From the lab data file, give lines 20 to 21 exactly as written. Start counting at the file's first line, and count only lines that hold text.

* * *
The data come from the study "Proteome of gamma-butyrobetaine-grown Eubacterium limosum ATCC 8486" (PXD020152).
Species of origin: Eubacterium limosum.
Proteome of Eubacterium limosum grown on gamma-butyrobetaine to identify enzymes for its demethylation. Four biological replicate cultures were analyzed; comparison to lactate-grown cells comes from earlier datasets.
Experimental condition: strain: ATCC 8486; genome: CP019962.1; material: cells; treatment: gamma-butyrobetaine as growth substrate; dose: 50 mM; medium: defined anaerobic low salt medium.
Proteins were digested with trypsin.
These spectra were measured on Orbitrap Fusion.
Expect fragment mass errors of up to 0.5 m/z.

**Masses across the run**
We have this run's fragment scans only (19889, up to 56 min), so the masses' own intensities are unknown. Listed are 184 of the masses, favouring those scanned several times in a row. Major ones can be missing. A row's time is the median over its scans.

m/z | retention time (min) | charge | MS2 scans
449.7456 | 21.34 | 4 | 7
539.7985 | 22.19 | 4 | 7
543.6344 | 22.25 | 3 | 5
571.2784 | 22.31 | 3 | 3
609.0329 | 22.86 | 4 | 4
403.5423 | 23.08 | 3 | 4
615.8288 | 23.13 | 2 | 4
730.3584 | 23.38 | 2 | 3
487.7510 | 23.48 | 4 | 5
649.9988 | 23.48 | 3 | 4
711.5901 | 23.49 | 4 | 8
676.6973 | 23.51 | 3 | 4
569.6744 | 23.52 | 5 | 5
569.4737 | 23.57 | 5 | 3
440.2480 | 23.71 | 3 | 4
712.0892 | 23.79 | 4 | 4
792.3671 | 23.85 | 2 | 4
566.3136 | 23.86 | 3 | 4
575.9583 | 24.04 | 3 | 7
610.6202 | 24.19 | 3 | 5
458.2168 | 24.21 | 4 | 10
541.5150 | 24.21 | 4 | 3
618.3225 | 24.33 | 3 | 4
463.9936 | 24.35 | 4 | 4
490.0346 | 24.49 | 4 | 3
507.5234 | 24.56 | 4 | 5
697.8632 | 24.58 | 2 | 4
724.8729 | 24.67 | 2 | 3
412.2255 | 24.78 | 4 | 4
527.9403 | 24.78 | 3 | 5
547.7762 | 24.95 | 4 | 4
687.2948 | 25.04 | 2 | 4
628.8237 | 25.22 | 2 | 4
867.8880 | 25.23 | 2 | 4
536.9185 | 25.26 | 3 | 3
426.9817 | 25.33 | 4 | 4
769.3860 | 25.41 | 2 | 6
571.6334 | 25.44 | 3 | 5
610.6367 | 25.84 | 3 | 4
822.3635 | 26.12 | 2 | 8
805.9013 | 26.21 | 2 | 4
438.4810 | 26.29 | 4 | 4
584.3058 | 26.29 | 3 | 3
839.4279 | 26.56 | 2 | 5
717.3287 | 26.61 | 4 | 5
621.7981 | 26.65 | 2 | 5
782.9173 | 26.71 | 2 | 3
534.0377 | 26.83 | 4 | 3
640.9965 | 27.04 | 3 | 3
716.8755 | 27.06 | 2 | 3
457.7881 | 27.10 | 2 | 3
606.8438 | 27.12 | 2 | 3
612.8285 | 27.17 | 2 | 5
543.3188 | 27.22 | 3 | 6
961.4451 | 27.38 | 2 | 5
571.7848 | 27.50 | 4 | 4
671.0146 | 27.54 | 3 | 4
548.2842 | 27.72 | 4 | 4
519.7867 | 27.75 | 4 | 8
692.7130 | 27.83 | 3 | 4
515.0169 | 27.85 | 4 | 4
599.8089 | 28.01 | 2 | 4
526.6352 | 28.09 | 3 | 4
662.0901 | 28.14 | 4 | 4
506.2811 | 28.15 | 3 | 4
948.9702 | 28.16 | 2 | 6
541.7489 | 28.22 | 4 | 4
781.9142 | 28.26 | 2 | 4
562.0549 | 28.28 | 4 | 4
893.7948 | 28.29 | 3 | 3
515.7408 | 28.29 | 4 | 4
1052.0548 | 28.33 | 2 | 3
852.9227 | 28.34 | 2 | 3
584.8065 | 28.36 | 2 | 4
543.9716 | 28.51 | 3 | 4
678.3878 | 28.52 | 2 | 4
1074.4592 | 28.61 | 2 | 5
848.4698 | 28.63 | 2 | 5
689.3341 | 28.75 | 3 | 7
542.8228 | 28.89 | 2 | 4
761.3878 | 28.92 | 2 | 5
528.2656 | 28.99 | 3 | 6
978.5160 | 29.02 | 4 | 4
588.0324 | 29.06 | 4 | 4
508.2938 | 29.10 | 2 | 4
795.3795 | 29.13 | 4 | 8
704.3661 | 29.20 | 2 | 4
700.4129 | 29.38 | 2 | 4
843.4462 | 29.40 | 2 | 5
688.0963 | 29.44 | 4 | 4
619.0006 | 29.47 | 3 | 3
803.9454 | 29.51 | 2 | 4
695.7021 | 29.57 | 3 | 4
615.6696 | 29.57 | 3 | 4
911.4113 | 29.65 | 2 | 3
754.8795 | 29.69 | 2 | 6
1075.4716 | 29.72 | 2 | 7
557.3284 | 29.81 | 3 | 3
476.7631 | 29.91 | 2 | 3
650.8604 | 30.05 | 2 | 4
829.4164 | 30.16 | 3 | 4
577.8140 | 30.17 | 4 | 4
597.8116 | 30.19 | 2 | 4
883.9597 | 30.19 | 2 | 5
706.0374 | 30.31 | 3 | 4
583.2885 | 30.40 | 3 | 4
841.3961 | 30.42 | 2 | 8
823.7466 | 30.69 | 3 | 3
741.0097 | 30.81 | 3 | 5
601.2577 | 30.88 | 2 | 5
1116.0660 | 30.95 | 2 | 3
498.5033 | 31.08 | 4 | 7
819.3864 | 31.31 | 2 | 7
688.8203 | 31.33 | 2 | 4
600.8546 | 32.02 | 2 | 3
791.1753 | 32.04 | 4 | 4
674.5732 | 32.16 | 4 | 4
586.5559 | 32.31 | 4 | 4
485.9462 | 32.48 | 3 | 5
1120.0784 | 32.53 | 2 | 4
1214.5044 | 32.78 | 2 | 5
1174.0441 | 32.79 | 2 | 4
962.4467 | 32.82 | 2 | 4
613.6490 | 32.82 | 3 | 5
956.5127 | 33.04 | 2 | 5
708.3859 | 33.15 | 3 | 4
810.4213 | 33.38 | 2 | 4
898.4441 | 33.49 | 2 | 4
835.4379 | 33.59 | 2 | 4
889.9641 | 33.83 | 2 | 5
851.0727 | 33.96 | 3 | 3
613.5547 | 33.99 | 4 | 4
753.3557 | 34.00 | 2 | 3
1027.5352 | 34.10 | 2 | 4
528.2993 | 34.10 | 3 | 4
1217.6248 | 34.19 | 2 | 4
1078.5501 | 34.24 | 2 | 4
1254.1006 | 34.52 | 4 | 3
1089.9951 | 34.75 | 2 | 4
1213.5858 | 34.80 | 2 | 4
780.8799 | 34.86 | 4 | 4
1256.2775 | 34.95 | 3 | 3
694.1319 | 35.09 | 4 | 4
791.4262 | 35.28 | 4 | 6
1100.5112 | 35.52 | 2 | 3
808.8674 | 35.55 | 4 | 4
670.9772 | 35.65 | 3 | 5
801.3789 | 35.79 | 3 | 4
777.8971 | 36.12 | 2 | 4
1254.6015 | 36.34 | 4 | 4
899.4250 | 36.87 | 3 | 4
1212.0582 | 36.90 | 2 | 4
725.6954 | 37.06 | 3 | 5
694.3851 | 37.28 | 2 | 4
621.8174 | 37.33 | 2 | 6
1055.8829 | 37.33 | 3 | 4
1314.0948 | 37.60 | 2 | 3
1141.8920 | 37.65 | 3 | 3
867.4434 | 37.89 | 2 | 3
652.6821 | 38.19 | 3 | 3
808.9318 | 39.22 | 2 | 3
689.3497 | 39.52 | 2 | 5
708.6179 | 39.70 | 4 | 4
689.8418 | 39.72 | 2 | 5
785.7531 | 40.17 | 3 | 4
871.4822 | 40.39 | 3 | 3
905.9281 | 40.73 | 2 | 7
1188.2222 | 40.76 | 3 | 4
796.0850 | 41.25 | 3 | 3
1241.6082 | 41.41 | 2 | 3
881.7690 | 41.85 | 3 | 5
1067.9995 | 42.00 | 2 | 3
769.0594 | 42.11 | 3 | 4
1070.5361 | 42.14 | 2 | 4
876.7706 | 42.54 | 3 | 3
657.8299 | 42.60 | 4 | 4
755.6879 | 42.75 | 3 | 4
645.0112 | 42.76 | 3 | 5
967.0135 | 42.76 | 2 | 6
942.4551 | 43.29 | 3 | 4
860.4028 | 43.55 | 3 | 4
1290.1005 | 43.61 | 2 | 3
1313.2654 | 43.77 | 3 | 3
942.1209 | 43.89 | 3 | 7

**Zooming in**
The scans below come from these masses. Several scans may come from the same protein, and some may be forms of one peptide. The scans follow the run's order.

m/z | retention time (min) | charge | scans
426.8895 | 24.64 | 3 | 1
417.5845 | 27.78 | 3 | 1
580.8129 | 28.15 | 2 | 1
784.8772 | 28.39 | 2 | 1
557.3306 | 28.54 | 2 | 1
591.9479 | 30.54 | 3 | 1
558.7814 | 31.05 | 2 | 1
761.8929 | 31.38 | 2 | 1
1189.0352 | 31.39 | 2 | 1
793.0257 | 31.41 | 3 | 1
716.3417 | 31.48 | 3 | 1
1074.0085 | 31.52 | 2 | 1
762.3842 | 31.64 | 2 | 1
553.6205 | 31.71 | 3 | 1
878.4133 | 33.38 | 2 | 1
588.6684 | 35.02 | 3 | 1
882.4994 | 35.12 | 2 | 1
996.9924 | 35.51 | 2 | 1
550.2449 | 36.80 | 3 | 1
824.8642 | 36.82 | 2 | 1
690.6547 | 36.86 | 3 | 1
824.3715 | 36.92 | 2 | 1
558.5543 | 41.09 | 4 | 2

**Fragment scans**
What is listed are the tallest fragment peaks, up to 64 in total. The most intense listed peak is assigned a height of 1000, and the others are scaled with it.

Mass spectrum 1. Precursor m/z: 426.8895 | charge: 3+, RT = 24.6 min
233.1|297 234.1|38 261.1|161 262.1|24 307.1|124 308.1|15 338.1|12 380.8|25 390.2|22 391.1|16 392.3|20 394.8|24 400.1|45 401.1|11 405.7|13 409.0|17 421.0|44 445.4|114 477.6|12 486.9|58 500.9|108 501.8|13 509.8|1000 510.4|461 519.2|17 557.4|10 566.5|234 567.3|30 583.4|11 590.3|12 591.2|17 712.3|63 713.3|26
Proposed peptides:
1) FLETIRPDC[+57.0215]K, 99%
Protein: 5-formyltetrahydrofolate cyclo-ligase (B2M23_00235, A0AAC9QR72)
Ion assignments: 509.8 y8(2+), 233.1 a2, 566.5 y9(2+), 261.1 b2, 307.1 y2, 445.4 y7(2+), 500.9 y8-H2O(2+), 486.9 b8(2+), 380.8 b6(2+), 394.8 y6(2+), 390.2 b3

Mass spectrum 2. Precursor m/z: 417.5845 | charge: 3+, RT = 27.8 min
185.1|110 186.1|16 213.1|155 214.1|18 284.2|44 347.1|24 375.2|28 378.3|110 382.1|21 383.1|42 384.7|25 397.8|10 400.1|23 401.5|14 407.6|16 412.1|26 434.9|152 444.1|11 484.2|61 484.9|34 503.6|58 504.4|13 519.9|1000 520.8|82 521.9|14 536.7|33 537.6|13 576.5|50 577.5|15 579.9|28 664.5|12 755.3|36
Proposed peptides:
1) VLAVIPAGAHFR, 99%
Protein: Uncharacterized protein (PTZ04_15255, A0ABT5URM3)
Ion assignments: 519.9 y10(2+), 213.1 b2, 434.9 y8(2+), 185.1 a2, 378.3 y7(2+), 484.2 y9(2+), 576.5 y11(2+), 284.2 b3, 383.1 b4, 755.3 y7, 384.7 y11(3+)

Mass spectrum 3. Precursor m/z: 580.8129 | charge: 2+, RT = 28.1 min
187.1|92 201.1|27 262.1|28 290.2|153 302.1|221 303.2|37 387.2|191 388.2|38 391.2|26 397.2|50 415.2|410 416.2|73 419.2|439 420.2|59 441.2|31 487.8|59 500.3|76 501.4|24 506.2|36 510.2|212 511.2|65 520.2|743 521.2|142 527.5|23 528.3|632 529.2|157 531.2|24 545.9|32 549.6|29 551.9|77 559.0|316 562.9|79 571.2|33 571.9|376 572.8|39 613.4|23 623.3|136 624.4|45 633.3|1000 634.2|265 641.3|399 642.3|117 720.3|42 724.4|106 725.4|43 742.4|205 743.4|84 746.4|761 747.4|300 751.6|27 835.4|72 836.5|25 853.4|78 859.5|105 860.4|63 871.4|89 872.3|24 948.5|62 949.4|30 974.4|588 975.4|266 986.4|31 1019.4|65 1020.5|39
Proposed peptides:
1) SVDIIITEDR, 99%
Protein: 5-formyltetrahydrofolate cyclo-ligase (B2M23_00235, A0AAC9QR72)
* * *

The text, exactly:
649.9988 | 23.48 | 3 | 4
711.5901 | 23.49 | 4 | 8